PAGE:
The mathematical answer is clear. Candidate B is the winner with 25 points and the next nearest candidate, C, is a whopping 8 points behind, only 4 points ahead of Candidate D. But look at the spatial map. Is B that much superior? 4 of the 5 committee members thought B & C were really a dead heat. Member 5 didn’t like C for some reason — and liked D more than anyone else.
Are C & D closer in preference than B & C? That’s what the (bogus) math shows, yet the spatial map paints a different picture. B may be preferred to C, but it’s close enough to spark a reasoned debate. That debate in fact, is what happened in our deliberations.
What Wrong Data Analysis Did the Consultants Do?
The consultants had us rank order the candidates, generating ordinal data. They then treated the data as interval data and added the scores.
- Ordinal data means that the answers are in some order, but says nothing about the distance between the ordered items.
- Interval data means there’s an equal distance — cognitively — between the points on the scoring scale.
So, imagine instead that we had been asked to rate the candidates on a 1 to 10 scale. Done properly, that would have generated interval data — if we all viewed the difference a 10 and a 9 as the same as between a 9 and an 8, and so on.
In another article, I make the point that interval scales are not perfect. In fact, they are lousy for measuring importance among a set of factors — or in this case the preference for one candidate. If every member rated every candidate a 10, then no differentiation would result. That’s why the consultants wanted rank orders; it forced us to choose one over the other. But adding the rank scores was wrong mathematically. Near ties and huge gaps were treated the same in the math.
What Data Analysis Would Have Been Appropriate?
They could have developed cumulative frequency distributions that could be derived from the frequency distribution table below for the data displayed in the spatial map:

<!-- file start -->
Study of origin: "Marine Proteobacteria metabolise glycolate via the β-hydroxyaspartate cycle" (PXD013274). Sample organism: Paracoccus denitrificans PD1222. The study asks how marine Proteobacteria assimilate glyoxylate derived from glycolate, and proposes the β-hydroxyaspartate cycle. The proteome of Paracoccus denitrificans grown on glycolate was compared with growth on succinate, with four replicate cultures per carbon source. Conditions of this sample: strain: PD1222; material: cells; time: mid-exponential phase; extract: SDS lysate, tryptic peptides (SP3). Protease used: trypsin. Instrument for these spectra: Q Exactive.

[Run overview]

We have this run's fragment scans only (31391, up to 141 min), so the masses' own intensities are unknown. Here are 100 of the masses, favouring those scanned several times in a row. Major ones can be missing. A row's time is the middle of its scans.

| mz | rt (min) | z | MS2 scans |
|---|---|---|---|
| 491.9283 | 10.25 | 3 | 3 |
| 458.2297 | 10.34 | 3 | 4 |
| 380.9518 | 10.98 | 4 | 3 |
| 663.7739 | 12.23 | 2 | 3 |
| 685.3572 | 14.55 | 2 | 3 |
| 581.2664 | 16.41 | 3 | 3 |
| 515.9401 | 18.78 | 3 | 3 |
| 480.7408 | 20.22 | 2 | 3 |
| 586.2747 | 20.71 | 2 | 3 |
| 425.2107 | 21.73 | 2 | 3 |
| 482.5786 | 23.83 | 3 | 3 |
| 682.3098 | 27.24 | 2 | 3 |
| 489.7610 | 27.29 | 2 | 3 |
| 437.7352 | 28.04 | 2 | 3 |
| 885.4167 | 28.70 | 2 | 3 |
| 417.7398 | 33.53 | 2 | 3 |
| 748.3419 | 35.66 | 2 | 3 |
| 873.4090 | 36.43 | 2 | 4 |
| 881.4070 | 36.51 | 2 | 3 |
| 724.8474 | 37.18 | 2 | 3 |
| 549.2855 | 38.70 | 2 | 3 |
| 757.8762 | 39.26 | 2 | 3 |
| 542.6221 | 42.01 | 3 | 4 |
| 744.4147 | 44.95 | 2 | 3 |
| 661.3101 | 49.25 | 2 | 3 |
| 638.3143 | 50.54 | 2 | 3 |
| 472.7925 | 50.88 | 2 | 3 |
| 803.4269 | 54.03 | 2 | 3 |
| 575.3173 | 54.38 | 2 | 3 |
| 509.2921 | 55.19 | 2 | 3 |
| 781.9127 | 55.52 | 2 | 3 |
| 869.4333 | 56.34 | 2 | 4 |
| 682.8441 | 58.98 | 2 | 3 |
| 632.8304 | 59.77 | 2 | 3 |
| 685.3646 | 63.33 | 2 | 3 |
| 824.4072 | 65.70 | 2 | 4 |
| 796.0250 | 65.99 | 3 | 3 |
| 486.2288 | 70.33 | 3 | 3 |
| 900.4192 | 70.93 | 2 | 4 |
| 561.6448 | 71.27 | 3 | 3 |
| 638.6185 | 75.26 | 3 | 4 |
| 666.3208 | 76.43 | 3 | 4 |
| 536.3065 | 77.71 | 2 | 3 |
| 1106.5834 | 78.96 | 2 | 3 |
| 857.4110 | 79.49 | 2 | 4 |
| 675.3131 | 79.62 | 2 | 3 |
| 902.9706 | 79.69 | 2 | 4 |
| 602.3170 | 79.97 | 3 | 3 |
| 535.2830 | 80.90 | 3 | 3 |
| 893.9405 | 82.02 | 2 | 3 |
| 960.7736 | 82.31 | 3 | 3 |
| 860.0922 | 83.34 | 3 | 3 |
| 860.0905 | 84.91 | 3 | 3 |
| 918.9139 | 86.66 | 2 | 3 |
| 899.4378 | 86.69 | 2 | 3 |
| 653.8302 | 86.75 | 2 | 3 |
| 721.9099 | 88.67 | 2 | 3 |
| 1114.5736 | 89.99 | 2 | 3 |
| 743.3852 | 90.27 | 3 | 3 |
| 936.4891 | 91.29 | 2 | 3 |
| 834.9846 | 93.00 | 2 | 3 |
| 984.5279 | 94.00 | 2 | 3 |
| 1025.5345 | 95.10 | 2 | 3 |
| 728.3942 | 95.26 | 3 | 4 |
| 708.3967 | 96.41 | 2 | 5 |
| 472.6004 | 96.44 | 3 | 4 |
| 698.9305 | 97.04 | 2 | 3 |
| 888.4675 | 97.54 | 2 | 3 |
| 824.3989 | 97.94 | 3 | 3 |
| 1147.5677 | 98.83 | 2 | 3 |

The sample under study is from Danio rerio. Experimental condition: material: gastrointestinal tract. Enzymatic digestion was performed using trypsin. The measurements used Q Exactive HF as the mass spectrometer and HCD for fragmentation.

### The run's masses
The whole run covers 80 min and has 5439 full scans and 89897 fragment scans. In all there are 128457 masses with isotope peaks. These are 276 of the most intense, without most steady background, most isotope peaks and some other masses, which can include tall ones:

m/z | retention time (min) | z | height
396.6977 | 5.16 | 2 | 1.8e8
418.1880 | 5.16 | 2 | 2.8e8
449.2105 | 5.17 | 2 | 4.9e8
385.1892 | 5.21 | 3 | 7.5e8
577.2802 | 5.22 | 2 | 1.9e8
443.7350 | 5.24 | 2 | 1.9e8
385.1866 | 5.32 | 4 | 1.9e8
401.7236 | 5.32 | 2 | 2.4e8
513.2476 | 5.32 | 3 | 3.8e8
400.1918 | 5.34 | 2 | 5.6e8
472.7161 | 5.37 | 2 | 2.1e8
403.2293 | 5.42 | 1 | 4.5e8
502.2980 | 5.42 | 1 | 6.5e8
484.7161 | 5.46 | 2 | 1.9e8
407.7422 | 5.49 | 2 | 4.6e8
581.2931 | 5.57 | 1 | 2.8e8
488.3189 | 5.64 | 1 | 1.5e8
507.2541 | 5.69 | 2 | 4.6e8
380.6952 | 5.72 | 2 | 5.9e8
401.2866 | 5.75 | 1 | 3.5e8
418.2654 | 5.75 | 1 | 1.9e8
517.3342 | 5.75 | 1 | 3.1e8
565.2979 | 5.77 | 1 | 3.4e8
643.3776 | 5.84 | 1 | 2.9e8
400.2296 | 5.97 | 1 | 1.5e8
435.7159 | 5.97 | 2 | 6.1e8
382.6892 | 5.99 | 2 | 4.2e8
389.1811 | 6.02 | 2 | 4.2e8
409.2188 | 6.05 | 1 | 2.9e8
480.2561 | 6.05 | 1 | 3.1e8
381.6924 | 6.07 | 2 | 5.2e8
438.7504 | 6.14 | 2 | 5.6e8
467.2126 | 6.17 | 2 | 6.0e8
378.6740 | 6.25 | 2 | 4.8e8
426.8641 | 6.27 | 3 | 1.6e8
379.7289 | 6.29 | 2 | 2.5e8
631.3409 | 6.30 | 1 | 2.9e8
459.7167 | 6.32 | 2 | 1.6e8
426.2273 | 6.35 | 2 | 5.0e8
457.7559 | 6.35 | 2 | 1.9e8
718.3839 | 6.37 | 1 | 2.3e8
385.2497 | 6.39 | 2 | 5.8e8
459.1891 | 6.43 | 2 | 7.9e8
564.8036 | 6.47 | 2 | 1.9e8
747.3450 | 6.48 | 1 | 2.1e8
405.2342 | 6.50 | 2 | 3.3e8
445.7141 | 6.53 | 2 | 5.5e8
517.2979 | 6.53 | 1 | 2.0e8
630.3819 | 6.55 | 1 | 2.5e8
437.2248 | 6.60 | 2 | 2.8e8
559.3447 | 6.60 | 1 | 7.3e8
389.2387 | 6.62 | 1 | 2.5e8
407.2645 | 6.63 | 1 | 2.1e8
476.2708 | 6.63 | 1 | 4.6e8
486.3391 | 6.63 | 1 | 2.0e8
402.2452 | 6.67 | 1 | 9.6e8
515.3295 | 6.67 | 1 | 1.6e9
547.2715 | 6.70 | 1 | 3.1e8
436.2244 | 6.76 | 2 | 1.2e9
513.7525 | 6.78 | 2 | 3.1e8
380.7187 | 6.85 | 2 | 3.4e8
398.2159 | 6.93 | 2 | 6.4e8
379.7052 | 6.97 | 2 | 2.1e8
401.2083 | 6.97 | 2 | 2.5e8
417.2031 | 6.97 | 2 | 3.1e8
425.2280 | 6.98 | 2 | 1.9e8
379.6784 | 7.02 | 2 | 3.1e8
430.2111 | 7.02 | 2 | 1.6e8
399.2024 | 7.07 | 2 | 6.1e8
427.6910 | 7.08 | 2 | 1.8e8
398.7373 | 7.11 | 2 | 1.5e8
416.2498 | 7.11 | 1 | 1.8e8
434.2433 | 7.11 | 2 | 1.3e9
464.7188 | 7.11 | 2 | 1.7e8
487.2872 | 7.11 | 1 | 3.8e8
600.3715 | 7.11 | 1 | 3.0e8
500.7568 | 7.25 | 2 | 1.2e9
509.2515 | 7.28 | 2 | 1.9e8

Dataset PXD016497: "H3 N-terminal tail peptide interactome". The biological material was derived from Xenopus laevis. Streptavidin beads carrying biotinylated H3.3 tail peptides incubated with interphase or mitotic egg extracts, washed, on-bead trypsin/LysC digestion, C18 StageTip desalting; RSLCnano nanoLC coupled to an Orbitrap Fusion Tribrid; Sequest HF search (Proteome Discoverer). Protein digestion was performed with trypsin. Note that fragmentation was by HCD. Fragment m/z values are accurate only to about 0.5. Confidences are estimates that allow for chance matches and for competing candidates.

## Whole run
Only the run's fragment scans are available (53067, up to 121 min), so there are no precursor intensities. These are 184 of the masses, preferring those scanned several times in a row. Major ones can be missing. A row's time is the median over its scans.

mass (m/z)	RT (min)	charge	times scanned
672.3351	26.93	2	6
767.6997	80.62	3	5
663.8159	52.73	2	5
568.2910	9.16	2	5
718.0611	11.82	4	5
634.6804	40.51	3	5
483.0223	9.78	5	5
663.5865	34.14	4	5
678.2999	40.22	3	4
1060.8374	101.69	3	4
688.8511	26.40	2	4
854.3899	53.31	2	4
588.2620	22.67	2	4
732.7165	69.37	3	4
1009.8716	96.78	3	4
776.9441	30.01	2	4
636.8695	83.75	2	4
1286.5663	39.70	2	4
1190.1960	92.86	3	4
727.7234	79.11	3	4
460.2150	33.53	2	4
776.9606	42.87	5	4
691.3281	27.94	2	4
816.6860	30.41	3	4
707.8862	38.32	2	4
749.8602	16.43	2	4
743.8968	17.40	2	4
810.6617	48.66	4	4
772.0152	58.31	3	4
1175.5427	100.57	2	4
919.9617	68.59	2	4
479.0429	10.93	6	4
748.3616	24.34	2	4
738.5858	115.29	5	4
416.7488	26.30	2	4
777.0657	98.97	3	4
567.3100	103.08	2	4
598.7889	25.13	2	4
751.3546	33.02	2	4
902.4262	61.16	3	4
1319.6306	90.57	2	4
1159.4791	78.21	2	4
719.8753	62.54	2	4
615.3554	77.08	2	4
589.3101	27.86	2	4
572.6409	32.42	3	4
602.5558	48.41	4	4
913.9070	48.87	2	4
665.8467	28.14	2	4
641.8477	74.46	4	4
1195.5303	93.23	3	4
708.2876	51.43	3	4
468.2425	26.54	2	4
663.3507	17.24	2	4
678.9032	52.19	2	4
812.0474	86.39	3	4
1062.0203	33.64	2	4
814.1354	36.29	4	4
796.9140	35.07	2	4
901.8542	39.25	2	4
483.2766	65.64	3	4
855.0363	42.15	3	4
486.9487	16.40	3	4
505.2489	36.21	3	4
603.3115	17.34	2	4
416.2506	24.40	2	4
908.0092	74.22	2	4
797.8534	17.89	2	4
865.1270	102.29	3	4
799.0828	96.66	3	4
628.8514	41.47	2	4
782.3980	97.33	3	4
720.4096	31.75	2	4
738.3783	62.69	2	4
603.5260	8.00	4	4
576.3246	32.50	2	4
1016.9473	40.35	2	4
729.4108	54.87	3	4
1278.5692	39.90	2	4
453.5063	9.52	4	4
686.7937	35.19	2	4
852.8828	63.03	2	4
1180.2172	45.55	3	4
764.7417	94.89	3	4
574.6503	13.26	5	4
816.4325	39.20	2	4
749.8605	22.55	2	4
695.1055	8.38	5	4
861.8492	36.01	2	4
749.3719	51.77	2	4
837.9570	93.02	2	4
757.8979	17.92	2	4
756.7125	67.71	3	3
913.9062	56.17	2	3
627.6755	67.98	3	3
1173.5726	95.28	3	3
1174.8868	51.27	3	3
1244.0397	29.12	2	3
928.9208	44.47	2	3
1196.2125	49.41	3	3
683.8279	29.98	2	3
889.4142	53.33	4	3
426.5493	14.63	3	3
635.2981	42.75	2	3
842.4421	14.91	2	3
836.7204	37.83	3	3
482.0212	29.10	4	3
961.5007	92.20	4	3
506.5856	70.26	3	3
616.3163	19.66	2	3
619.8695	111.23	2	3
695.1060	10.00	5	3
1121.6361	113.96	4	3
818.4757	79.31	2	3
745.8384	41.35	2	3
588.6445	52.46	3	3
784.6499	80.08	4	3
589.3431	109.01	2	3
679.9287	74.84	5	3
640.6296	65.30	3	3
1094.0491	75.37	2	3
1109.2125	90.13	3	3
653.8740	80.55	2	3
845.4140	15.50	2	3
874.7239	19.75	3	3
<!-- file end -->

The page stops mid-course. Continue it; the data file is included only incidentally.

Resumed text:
Look at this table. Candidates B is still the clear leading choice, but compare the analysis of the summed ranked scores with what this table shows. Are Candidates C & D closer than Candidates B & C as the ranked sums indicated? No. Candidate C clearly is second, but D is certainly more distant. This analysis, which is mathematically correct for ordinal data, does show B & C as being close contenders. But still missed is the fact that four of the five members felt those two candidates were almost the same.
Another alternative would have been to use a fixed sum (also known as fixed allocation) question format. In this case, we would have been told to allocate 100 points among the five candidates based upon our preferences. If we felt that all five were equal, then we would have given each 20 points. But if we felt one candidate was better we should allocate more than 20 points to that candidate. However, then some other candidate(s) would have to get lower scores. Our allocations must add to the fixed sum of 100 points.
Based on the spatial map above, the scores might have something like:
These scores are shown in the table below with the averages for each candidate.
Notice what this analysis would show. Candidates B & C are neck and neck. (I used round numbers to simplify the display so maybe not quite so neck and neck.) Since the fixed sum question format captures relative distinctions and has interval properties, the data can be added and averaged. They better reflect the true underlying relationships.